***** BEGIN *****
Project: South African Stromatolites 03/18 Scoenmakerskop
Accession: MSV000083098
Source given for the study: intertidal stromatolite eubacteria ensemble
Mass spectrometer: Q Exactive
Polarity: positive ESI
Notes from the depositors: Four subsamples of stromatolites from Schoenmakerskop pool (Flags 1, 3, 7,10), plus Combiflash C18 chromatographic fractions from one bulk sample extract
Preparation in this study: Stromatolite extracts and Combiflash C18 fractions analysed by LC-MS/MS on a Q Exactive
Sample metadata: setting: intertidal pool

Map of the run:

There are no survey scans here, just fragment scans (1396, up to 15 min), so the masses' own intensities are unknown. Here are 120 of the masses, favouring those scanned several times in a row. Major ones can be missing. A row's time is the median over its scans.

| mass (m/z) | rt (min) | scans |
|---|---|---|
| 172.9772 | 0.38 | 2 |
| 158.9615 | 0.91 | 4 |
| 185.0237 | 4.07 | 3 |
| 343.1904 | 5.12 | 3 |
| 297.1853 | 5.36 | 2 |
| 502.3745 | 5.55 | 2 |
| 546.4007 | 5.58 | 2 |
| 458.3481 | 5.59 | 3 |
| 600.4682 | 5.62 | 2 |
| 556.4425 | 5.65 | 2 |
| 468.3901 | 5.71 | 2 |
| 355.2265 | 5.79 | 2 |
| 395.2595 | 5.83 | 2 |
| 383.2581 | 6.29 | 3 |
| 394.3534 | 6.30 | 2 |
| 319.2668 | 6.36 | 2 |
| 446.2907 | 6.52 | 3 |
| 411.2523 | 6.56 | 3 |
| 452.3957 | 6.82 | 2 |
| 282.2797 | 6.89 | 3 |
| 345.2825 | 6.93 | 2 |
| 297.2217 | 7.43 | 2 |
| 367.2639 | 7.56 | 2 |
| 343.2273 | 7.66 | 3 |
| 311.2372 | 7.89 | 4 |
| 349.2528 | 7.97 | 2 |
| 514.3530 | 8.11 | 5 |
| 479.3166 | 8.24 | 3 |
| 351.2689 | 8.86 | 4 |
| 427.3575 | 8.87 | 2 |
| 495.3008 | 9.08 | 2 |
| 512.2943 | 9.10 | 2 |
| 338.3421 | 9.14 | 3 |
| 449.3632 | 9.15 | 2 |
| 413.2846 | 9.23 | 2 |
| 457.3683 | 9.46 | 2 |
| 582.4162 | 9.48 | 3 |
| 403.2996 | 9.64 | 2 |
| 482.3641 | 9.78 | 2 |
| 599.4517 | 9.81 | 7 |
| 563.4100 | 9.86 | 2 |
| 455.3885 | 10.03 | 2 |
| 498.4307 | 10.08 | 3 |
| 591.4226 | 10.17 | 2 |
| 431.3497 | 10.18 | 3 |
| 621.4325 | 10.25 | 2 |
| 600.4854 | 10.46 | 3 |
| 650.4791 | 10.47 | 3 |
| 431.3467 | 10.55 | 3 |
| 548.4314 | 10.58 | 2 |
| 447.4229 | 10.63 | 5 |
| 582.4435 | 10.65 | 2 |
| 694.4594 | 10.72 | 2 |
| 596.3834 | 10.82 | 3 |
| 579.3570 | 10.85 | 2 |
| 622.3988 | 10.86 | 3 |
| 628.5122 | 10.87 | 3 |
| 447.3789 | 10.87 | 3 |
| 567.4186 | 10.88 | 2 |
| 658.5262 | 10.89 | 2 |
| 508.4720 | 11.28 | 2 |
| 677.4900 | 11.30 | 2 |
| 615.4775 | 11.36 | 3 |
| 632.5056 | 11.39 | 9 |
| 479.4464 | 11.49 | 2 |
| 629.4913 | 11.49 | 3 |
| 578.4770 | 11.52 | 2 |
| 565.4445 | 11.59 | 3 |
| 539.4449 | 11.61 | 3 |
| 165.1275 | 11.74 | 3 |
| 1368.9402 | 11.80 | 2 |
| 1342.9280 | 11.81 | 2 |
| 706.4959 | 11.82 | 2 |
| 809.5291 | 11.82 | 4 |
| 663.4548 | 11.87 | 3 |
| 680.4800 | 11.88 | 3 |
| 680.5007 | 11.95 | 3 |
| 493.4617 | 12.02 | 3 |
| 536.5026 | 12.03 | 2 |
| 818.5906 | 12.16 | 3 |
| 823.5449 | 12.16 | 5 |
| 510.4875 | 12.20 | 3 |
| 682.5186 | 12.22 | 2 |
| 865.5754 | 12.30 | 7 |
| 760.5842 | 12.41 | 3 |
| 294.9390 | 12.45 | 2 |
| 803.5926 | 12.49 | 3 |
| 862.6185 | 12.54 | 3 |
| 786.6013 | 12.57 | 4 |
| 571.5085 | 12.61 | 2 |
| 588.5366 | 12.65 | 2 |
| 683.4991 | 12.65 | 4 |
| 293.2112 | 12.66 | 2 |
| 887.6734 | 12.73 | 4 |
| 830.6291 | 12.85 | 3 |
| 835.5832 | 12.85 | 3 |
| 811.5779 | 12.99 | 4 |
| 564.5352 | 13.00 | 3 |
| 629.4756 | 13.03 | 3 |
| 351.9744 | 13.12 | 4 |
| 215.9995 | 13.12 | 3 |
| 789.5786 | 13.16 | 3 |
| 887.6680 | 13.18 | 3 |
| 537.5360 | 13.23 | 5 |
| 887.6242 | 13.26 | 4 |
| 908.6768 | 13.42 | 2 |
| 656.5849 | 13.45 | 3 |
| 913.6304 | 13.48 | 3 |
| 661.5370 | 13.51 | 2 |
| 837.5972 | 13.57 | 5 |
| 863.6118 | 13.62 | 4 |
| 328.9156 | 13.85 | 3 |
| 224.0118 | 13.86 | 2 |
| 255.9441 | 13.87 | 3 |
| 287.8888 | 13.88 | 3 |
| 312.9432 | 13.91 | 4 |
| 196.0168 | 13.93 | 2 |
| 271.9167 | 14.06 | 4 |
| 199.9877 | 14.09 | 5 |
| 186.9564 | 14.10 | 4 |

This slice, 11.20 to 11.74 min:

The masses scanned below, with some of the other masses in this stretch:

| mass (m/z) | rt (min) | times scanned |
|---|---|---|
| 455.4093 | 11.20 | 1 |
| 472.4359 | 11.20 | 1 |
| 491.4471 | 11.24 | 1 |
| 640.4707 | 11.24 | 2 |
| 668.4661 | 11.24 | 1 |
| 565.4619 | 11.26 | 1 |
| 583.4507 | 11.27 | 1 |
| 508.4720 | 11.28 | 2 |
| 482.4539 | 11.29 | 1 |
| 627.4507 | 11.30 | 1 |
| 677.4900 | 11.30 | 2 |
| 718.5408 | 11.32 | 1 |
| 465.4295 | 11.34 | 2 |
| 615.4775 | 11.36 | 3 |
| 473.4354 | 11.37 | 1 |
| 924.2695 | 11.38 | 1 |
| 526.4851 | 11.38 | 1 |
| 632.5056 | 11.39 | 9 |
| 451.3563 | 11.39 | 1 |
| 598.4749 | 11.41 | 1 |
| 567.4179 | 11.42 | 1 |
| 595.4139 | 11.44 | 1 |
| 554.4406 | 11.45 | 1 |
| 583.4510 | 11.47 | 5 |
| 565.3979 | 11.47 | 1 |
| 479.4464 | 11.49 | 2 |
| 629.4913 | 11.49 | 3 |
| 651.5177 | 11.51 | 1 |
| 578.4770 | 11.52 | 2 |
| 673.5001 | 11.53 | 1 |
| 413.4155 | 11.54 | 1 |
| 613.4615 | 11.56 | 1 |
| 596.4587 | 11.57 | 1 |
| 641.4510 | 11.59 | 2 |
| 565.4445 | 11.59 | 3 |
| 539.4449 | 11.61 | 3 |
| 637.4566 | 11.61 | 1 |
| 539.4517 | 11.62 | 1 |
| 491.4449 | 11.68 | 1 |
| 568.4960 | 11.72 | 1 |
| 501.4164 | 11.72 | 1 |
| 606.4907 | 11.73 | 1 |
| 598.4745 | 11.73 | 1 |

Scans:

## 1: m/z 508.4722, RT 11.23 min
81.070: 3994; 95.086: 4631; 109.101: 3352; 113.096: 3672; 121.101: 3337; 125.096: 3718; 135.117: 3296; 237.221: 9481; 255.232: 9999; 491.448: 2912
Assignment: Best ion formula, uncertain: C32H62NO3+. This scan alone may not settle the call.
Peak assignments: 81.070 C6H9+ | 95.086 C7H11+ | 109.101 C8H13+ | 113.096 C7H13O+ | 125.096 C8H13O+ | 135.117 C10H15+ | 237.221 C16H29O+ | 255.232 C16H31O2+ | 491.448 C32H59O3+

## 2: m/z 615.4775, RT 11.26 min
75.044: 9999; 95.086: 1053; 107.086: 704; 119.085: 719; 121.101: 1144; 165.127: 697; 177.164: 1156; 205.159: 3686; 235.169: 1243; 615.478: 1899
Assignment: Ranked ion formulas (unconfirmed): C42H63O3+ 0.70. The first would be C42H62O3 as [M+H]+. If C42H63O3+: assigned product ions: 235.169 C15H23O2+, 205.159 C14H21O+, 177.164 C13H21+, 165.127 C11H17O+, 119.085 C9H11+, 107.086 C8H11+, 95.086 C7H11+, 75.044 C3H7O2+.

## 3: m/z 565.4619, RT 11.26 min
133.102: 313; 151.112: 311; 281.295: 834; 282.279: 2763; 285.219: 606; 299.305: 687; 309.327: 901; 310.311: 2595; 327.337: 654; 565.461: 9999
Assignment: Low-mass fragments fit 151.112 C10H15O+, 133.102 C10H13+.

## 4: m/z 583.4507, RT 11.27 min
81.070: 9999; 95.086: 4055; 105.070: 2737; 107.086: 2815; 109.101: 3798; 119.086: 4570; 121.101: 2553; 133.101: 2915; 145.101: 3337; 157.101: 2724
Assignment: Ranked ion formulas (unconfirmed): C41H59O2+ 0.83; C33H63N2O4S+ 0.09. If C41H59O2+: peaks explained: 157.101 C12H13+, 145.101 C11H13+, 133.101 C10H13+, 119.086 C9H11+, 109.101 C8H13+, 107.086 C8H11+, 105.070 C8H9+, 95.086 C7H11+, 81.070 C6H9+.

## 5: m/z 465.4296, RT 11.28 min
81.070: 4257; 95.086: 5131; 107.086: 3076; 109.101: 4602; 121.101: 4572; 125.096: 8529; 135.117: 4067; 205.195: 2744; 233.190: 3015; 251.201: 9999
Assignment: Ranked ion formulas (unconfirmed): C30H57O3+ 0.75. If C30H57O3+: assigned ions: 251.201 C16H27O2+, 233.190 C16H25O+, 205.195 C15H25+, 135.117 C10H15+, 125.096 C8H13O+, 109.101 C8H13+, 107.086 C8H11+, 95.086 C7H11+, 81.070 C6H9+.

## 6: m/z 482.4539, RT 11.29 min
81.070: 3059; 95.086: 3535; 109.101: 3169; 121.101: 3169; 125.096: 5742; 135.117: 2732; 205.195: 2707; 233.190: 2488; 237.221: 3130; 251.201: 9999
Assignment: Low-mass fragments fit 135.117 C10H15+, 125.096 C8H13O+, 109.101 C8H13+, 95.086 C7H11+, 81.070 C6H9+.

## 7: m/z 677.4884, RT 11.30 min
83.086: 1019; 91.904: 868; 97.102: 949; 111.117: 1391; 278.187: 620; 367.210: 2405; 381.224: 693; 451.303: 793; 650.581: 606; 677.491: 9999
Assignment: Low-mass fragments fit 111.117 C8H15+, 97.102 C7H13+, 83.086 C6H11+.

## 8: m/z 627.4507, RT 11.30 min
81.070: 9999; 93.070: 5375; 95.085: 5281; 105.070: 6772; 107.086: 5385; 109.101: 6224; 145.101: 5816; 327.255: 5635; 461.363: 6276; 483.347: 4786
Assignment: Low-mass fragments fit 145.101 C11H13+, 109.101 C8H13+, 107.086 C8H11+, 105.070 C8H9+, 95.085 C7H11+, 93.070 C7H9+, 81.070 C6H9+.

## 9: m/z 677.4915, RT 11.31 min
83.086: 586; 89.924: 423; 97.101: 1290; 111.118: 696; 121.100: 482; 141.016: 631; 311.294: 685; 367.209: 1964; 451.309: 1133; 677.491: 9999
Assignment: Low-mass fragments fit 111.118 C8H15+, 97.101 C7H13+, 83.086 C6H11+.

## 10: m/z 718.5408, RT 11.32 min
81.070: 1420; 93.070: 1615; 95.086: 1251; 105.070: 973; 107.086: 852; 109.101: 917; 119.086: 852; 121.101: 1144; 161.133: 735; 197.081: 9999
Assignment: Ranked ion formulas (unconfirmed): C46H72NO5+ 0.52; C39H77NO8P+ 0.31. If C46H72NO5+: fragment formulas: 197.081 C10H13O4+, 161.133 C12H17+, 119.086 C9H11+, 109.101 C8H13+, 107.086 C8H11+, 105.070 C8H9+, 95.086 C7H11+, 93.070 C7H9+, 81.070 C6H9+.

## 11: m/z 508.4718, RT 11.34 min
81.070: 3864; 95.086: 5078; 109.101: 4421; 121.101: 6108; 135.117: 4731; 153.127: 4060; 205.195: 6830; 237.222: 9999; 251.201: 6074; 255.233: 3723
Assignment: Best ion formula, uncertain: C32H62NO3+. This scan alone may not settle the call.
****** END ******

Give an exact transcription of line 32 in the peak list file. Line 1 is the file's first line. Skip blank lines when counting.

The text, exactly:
| 282.2797 | 6.89 | 3 |